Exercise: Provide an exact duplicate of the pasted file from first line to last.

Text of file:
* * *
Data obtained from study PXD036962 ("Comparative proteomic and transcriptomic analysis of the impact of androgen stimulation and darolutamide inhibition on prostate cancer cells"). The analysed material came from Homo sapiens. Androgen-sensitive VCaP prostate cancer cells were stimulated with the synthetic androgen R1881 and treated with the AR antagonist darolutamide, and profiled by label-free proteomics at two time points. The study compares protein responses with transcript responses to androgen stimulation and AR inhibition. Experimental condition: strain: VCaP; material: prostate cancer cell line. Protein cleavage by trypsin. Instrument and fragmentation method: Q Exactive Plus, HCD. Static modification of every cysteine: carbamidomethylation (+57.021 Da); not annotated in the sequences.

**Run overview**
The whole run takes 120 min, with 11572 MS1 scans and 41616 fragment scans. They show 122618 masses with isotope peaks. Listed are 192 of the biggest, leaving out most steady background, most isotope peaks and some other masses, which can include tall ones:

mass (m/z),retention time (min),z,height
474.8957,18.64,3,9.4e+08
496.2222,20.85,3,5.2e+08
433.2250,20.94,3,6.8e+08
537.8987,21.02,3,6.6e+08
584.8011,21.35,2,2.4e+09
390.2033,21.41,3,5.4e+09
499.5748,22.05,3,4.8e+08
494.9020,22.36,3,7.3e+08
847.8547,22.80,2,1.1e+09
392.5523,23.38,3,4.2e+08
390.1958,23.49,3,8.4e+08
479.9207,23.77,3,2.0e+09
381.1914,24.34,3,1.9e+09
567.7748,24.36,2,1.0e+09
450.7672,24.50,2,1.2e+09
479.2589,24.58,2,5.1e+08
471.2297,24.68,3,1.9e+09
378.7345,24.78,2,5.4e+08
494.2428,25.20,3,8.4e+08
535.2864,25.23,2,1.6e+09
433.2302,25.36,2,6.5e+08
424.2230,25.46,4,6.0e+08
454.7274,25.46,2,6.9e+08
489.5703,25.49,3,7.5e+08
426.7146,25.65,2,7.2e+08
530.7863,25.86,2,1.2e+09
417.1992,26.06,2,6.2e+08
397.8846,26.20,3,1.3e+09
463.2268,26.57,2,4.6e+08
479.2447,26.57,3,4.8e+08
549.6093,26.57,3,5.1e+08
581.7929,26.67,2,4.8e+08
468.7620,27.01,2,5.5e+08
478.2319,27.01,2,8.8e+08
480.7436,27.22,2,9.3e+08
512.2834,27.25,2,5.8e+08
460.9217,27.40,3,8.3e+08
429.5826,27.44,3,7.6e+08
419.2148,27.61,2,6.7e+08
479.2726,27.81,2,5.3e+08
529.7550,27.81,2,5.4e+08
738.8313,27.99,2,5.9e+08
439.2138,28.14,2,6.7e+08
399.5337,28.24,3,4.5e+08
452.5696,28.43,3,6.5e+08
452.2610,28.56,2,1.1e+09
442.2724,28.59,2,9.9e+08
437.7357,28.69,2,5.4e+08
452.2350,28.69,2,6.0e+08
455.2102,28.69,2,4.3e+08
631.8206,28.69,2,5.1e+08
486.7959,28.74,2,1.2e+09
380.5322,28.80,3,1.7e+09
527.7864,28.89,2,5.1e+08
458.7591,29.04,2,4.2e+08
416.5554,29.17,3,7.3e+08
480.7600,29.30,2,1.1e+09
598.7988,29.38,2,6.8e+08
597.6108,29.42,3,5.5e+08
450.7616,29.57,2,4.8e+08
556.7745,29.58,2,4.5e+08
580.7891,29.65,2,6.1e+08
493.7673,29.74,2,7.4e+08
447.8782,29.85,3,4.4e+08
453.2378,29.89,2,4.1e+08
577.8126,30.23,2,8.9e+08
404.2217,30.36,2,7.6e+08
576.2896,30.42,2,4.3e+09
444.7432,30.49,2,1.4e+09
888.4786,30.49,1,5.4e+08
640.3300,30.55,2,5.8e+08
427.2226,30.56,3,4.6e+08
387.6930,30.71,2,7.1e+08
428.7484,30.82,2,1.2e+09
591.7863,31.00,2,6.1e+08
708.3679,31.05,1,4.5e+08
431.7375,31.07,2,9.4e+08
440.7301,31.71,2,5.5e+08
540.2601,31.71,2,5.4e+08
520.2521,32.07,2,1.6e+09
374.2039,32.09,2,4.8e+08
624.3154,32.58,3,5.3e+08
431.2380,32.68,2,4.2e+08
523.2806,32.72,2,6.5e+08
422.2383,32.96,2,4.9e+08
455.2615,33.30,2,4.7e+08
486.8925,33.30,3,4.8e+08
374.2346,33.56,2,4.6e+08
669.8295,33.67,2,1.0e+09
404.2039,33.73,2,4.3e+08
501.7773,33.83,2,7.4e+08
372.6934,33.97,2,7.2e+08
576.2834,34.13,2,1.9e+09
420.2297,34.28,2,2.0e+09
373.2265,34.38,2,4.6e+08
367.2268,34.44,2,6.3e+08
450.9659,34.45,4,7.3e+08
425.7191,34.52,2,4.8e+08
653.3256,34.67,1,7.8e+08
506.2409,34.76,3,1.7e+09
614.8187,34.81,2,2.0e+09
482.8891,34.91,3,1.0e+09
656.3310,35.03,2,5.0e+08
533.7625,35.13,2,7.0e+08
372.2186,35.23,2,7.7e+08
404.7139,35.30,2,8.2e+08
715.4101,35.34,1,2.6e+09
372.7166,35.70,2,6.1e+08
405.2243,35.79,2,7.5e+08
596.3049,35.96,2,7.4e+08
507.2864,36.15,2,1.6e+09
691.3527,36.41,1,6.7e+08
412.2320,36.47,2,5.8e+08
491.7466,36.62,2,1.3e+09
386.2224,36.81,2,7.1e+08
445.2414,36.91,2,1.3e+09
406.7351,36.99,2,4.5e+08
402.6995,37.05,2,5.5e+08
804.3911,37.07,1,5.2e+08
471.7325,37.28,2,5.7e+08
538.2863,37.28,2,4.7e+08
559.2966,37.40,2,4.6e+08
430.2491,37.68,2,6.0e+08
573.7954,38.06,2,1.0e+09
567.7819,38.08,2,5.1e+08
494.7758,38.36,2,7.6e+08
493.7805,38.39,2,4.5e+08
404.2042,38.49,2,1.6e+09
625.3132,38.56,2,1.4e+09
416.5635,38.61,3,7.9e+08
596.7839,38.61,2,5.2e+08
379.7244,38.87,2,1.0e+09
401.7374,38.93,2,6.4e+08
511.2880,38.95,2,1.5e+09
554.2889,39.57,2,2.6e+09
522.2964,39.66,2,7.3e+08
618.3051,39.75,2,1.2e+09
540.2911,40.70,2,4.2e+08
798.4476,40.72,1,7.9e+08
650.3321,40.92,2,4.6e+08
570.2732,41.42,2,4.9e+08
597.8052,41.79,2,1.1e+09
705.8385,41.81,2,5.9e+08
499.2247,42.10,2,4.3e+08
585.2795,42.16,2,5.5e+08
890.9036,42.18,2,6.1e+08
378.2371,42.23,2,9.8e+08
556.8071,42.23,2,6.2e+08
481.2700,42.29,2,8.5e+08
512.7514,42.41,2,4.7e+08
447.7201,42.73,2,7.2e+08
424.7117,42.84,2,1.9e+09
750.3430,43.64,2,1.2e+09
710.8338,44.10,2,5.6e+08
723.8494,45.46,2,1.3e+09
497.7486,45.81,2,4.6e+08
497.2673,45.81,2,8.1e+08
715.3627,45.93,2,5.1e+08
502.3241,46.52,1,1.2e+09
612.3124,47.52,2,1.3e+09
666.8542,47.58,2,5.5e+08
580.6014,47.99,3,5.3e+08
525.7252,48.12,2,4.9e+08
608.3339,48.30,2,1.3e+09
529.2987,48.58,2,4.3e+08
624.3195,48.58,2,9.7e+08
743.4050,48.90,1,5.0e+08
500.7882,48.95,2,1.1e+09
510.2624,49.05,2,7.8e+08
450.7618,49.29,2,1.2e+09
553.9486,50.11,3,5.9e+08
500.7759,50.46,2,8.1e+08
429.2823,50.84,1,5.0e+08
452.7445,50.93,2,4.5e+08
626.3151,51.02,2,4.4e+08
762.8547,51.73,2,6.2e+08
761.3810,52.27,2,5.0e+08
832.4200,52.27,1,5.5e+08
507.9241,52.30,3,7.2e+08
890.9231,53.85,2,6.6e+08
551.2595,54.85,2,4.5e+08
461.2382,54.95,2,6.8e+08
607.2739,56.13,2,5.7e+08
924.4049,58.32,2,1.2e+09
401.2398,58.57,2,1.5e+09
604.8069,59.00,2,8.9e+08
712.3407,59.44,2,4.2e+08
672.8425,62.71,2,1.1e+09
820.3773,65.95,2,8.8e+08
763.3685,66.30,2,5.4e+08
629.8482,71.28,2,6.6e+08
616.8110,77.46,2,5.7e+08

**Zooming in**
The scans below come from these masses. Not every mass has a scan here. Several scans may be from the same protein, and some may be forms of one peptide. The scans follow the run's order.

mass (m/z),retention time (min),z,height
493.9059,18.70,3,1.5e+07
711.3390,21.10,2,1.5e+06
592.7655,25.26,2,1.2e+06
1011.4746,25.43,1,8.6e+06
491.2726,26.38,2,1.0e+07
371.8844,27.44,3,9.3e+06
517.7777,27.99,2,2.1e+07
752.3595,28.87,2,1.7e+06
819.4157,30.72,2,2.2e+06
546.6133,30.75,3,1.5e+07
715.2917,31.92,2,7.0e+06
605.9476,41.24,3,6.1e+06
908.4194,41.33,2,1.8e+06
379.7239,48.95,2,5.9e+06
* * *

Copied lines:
Data obtained from study PXD036962 ("Comparative proteomic and transcriptomic analysis of the impact of androgen stimulation and darolutamide inhibition on prostate cancer cells"). The analysed material came from Homo sapiens. Androgen-sensitive VCaP prostate cancer cells were stimulated with the synthetic androgen R1881 and treated with the AR antagonist darolutamide, and profiled by label-free proteomics at two time points. The study compares protein responses with transcript responses to androgen stimulation and AR inhibition. Experimental condition: strain: VCaP; material: prostate cancer cell line. Protein cleavage by trypsin. Instrument and fragmentation method: Q Exactive Plus, HCD. Static modification of every cysteine: carbamidomethylation (+57.021 Da); not annotated in the sequences.

**Run overview**
The whole run takes 120 min, with 11572 MS1 scans and 41616 fragment scans. They show 122618 masses with isotope peaks. Listed are 192 of the biggest, leaving out most steady background, most isotope peaks and some other masses, which can include tall ones:

mass (m/z),retention time (min),z,height
474.8957,18.64,3,9.4e+08
496.2222,20.85,3,5.2e+08
433.2250,20.94,3,6.8e+08
537.8987,21.02,3,6.6e+08
584.8011,21.35,2,2.4e+09
390.2033,21.41,3,5.4e+09
499.5748,22.05,3,4.8e+08
494.9020,22.36,3,7.3e+08
847.8547,22.80,2,1.1e+09
392.5523,23.38,3,4.2e+08
390.1958,23.49,3,8.4e+08
479.9207,23.77,3,2.0e+09
381.1914,24.34,3,1.9e+09
567.7748,24.36,2,1.0e+09
450.7672,24.50,2,1.2e+09
479.2589,24.58,2,5.1e+08
471.2297,24.68,3,1.9e+09
378.7345,24.78,2,5.4e+08
494.2428,25.20,3,8.4e+08
535.2864,25.23,2,1.6e+09
433.2302,25.36,2,6.5e+08
424.2230,25.46,4,6.0e+08
454.7274,25.46,2,6.9e+08
489.5703,25.49,3,7.5e+08
426.7146,25.65,2,7.2e+08
530.7863,25.86,2,1.2e+09
417.1992,26.06,2,6.2e+08
397.8846,26.20,3,1.3e+09
463.2268,26.57,2,4.6e+08
479.2447,26.57,3,4.8e+08
549.6093,26.57,3,5.1e+08
581.7929,26.67,2,4.8e+08
468.7620,27.01,2,5.5e+08
478.2319,27.01,2,8.8e+08
480.7436,27.22,2,9.3e+08
512.2834,27.25,2,5.8e+08
460.9217,27.40,3,8.3e+08
429.5826,27.44,3,7.6e+08
419.2148,27.61,2,6.7e+08
479.2726,27.81,2,5.3e+08
529.7550,27.81,2,5.4e+08
738.8313,27.99,2,5.9e+08
439.2138,28.14,2,6.7e+08
399.5337,28.24,3,4.5e+08
452.5696,28.43,3,6.5e+08
452.2610,28.56,2,1.1e+09
442.2724,28.59,2,9.9e+08
437.7357,28.69,2,5.4e+08
452.2350,28.69,2,6.0e+08
455.2102,28.69,2,4.3e+08
631.8206,28.69,2,5.1e+08
486.7959,28.74,2,1.2e+09
380.5322,28.80,3,1.7e+09
527.7864,28.89,2,5.1e+08
458.7591,29.04,2,4.2e+08
416.5554,29.17,3,7.3e+08
480.7600,29.30,2,1.1e+09
598.7988,29.38,2,6.8e+08
597.6108,29.42,3,5.5e+08
450.7616,29.57,2,4.8e+08
556.7745,29.58,2,4.5e+08
580.7891,29.65,2,6.1e+08
493.7673,29.74,2,7.4e+08
447.8782,29.85,3,4.4e+08
453.2378,29.89,2,4.1e+08
577.8126,30.23,2,8.9e+08
404.2217,30.36,2,7.6e+08
576.2896,30.42,2,4.3e+09
444.7432,30.49,2,1.4e+09
888.4786,30.49,1,5.4e+08
640.3300,30.55,2,5.8e+08
427.2226,30.56,3,4.6e+08
387.6930,30.71,2,7.1e+08
428.7484,30.82,2,1.2e+09
591.7863,31.00,2,6.1e+08
708.3679,31.05,1,4.5e+08
431.7375,31.07,2,9.4e+08
440.7301,31.71,2,5.5e+08
540.2601,31.71,2,5.4e+08
520.2521,32.07,2,1.6e+09
374.2039,32.09,2,4.8e+08
624.3154,32.58,3,5.3e+08
431.2380,32.68,2,4.2e+08
523.2806,32.72,2,6.5e+08
422.2383,32.96,2,4.9e+08
455.2615,33.30,2,4.7e+08
486.8925,33.30,3,4.8e+08
374.2346,33.56,2,4.6e+08
669.8295,33.67,2,1.0e+09
404.2039,33.73,2,4.3e+08
501.7773,33.83,2,7.4e+08
372.6934,33.97,2,7.2e+08
576.2834,34.13,2,1.9e+09
420.2297,34.28,2,2.0e+09
373.2265,34.38,2,4.6e+08
367.2268,34.44,2,6.3e+08
450.9659,34.45,4,7.3e+08
425.7191,34.52,2,4.8e+08
653.3256,34.67,1,7.8e+08
506.2409,34.76,3,1.7e+09
614.8187,34.81,2,2.0e+09
482.8891,34.91,3,1.0e+09
656.3310,35.03,2,5.0e+08
533.7625,35.13,2,7.0e+08
372.2186,35.23,2,7.7e+08
404.7139,35.30,2,8.2e+08
715.4101,35.34,1,2.6e+09
372.7166,35.70,2,6.1e+08
405.2243,35.79,2,7.5e+08
596.3049,35.96,2,7.4e+08
507.2864,36.15,2,1.6e+09
691.3527,36.41,1,6.7e+08
412.2320,36.47,2,5.8e+08
491.7466,36.62,2,1.3e+09
386.2224,36.81,2,7.1e+08
445.2414,36.91,2,1.3e+09
406.7351,36.99,2,4.5e+08
402.6995,37.05,2,5.5e+08
804.3911,37.07,1,5.2e+08
471.7325,37.28,2,5.7e+08
538.2863,37.28,2,4.7e+08
559.2966,37.40,2,4.6e+08
430.2491,37.68,2,6.0e+08
573.7954,38.06,2,1.0e+09
567.7819,38.08,2,5.1e+08
494.7758,38.36,2,7.6e+08
493.7805,38.39,2,4.5e+08
404.2042,38.49,2,1.6e+09
625.3132,38.56,2,1.4e+09
416.5635,38.61,3,7.9e+08
596.7839,38.61,2,5.2e+08
379.7244,38.87,2,1.0e+09
401.7374,38.93,2,6.4e+08
511.2880,38.95,2,1.5e+09
554.2889,39.57,2,2.6e+09
522.2964,39.66,2,7.3e+08
618.3051,39.75,2,1.2e+09
540.2911,40.70,2,4.2e+08
798.4476,40.72,1,7.9e+08
650.3321,40.92,2,4.6e+08
570.2732,41.42,2,4.9e+08
597.8052,41.79,2,1.1e+09
705.8385,41.81,2,5.9e+08
499.2247,42.10,2,4.3e+08
585.2795,42.16,2,5.5e+08
890.9036,42.18,2,6.1e+08
378.2371,42.23,2,9.8e+08
556.8071,42.23,2,6.2e+08
481.2700,42.29,2,8.5e+08
512.7514,42.41,2,4.7e+08
447.7201,42.73,2,7.2e+08
424.7117,42.84,2,1.9e+09
750.3430,43.64,2,1.2e+09
710.8338,44.10,2,5.6e+08
723.8494,45.46,2,1.3e+09
497.7486,45.81,2,4.6e+08
497.2673,45.81,2,8.1e+08
715.3627,45.93,2,5.1e+08
502.3241,46.52,1,1.2e+09
612.3124,47.52,2,1.3e+09
666.8542,47.58,2,5.5e+08
580.6014,47.99,3,5.3e+08
525.7252,48.12,2,4.9e+08
608.3339,48.30,2,1.3e+09
529.2987,48.58,2,4.3e+08
624.3195,48.58,2,9.7e+08
743.4050,48.90,1,5.0e+08
500.7882,48.95,2,1.1e+09
510.2624,49.05,2,7.8e+08
450.7618,49.29,2,1.2e+09
553.9486,50.11,3,5.9e+08
500.7759,50.46,2,8.1e+08
429.2823,50.84,1,5.0e+08
452.7445,50.93,2,4.5e+08
626.3151,51.02,2,4.4e+08
762.8547,51.73,2,6.2e+08
761.3810,52.27,2,5.0e+08
832.4200,52.27,1,5.5e+08
507.9241,52.30,3,7.2e+08
890.9231,53.85,2,6.6e+08
551.2595,54.85,2,4.5e+08
461.2382,54.95,2,6.8e+08
607.2739,56.13,2,5.7e+08
924.4049,58.32,2,1.2e+09
401.2398,58.57,2,1.5e+09
604.8069,59.00,2,8.9e+08
712.3407,59.44,2,4.2e+08
672.8425,62.71,2,1.1e+09
820.3773,65.95,2,8.8e+08
763.3685,66.30,2,5.4e+08
629.8482,71.28,2,6.6e+08
616.8110,77.46,2,5.7e+08

**Zooming in**
The scans below come from these masses. Not every mass has a scan here. Several scans may be from the same protein, and some may be forms of one peptide. The scans follow the run's order.

mass (m/z),retention time (min),z,height
493.9059,18.70,3,1.5e+07
711.3390,21.10,2,1.5e+06
592.7655,25.26,2,1.2e+06
1011.4746,25.43,1,8.6e+06
491.2726,26.38,2,1.0e+07
371.8844,27.44,3,9.3e+06
517.7777,27.99,2,2.1e+07
752.3595,28.87,2,1.7e+06
819.4157,30.72,2,2.2e+06
546.6133,30.75,3,1.5e+07
715.2917,31.92,2,7.0e+06
605.9476,41.24,3,6.1e+06
908.4194,41.33,2,1.8e+06
379.7239,48.95,2,5.9e+06